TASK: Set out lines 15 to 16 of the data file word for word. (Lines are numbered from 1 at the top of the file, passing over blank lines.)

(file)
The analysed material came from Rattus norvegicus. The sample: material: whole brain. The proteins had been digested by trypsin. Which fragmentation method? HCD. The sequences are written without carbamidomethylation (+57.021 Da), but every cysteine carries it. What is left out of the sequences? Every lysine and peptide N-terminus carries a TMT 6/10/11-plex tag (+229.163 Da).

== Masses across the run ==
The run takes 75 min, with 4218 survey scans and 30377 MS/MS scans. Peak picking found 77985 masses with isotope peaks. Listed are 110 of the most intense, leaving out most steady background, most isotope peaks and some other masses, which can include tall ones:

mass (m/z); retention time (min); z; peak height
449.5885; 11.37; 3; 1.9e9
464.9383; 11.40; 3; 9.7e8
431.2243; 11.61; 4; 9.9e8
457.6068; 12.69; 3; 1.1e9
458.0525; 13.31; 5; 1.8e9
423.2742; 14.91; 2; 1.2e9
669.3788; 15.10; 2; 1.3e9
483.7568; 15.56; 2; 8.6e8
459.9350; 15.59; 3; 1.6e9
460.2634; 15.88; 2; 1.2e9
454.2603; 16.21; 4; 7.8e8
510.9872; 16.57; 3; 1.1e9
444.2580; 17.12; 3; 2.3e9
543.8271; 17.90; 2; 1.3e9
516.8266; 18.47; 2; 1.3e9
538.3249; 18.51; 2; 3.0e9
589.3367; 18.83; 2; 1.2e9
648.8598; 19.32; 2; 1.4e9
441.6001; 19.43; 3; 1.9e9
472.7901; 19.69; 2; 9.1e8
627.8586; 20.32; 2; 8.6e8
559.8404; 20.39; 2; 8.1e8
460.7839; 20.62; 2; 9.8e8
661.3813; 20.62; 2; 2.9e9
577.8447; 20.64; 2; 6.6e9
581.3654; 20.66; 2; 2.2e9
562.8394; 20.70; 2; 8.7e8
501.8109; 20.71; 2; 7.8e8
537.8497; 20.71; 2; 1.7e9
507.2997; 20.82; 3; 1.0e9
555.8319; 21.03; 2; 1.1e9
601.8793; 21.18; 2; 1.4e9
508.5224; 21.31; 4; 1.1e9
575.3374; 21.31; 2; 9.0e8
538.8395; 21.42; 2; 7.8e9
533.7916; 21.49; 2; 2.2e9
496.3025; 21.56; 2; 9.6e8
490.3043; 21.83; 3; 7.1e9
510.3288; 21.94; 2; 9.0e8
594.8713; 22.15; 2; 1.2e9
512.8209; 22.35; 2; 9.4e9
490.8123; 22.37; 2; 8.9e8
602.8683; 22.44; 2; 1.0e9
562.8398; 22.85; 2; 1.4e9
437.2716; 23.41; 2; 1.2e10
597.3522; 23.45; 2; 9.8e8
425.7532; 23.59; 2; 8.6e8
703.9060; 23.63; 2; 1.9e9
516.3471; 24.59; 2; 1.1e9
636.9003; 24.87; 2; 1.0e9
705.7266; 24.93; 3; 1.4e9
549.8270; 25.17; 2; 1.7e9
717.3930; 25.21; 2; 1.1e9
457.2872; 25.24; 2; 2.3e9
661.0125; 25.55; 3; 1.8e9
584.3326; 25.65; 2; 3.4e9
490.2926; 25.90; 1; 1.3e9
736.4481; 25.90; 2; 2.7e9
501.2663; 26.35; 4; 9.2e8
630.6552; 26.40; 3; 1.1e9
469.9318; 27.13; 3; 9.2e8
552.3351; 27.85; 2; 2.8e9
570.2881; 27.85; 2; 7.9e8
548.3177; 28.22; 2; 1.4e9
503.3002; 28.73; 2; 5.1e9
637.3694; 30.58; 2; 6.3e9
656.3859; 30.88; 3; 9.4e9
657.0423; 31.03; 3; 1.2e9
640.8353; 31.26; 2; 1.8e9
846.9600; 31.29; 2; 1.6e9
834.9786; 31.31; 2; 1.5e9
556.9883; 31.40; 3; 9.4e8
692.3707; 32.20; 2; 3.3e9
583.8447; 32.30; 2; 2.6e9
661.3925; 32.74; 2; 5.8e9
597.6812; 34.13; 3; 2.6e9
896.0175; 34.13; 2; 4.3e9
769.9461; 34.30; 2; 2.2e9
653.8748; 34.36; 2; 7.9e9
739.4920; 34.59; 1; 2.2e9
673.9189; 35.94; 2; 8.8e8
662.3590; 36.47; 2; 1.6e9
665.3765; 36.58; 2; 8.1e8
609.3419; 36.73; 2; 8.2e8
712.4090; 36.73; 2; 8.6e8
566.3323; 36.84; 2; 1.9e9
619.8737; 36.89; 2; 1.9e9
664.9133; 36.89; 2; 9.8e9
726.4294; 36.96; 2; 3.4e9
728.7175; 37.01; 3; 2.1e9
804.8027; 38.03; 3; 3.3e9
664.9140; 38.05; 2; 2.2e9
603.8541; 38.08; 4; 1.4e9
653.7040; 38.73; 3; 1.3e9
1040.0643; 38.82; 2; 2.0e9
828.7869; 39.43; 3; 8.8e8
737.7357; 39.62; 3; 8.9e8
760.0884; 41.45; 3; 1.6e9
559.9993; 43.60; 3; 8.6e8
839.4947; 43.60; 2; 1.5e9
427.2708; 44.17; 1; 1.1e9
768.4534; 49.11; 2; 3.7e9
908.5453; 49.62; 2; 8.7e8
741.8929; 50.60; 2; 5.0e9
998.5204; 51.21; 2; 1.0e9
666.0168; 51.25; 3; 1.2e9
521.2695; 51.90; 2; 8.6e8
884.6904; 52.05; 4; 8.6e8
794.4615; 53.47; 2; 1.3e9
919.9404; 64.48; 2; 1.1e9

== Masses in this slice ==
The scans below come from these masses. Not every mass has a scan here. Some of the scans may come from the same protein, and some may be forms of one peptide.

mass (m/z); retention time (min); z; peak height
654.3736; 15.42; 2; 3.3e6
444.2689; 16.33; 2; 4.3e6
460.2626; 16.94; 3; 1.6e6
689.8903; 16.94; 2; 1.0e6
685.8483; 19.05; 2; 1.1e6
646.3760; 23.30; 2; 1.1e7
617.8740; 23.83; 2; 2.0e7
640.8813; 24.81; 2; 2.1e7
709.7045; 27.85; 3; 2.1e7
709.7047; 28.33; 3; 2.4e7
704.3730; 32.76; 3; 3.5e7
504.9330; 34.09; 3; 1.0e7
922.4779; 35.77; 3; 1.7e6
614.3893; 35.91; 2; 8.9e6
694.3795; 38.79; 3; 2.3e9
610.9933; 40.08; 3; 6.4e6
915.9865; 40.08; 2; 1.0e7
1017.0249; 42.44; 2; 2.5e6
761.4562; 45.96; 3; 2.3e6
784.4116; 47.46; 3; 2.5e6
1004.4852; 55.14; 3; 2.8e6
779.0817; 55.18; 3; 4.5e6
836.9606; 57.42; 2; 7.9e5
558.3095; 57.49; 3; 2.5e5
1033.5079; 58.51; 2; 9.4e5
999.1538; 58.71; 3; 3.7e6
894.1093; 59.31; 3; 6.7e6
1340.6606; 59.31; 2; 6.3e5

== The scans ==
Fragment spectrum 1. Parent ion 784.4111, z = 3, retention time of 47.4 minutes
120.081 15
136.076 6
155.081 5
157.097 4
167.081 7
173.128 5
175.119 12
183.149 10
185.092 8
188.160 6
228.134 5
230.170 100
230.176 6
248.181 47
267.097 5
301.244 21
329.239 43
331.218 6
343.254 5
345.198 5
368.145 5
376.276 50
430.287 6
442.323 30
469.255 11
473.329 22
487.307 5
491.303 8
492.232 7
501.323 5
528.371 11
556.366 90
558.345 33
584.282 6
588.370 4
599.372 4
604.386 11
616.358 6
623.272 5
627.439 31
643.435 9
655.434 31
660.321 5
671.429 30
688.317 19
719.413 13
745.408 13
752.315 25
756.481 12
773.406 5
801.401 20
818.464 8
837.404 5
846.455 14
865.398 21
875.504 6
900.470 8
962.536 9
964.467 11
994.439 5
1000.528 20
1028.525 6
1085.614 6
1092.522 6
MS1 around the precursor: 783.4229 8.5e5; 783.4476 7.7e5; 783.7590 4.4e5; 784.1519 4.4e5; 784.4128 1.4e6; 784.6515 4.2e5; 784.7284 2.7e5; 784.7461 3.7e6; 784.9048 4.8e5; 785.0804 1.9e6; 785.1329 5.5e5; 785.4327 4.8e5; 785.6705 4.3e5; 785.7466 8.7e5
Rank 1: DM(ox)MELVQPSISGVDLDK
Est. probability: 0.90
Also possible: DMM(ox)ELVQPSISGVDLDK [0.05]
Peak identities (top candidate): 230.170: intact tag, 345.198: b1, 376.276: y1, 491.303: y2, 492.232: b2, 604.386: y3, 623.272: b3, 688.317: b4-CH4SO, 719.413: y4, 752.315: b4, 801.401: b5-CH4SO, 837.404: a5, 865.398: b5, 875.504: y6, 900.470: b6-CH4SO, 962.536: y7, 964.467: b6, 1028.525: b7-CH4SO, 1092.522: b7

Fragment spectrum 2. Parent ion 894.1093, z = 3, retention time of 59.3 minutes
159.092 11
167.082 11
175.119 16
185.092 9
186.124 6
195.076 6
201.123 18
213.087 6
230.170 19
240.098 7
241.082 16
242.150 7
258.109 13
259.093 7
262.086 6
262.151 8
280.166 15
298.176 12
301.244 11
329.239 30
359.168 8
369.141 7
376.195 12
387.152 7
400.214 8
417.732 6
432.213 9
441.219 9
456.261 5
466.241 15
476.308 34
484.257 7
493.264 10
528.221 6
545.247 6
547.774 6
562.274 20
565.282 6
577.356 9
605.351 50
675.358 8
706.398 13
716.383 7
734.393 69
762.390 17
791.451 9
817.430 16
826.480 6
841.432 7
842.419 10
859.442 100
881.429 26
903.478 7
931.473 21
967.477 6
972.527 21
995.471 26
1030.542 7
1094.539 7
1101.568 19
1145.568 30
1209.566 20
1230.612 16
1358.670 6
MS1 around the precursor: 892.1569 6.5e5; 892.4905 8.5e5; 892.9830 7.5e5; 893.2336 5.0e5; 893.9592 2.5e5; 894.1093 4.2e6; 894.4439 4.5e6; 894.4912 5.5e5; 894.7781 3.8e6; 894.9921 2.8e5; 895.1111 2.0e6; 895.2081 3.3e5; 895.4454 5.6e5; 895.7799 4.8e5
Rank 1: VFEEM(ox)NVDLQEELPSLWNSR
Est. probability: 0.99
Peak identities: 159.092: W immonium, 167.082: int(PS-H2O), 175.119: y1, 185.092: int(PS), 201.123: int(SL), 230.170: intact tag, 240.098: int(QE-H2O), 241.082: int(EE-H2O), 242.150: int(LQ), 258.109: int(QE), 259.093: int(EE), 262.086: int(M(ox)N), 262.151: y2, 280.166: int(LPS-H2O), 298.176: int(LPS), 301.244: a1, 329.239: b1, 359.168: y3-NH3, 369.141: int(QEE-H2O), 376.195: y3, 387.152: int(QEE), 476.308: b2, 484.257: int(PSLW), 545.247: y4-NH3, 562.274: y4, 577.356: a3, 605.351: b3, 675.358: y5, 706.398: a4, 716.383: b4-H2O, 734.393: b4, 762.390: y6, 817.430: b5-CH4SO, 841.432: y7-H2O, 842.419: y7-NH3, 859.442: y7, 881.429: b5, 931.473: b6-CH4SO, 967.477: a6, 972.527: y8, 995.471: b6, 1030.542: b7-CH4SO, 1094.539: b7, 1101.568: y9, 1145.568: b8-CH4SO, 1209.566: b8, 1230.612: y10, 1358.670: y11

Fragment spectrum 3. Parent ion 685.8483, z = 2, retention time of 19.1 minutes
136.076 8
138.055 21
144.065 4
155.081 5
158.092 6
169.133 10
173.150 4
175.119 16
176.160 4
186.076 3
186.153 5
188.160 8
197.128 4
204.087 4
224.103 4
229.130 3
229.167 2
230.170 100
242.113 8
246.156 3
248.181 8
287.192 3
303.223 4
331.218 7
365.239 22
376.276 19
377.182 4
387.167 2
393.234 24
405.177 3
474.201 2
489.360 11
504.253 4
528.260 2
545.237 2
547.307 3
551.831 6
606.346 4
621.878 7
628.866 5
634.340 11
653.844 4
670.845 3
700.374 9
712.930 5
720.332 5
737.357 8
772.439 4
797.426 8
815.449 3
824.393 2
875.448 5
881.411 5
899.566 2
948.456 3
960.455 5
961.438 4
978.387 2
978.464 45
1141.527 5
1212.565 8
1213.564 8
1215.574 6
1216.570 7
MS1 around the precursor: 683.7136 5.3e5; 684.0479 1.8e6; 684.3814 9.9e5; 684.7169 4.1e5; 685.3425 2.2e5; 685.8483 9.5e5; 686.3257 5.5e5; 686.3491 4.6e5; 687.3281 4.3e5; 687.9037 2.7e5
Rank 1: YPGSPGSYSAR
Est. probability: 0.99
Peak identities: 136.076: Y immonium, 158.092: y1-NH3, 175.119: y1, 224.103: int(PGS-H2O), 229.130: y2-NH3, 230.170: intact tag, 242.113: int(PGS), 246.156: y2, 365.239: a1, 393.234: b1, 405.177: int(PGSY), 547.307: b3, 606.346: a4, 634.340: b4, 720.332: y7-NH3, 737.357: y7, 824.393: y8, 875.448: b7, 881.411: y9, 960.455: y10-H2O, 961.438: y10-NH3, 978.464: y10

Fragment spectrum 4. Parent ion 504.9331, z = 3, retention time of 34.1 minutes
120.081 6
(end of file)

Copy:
454.2603; 16.21; 4; 7.8e8
510.9872; 16.57; 3; 1.1e9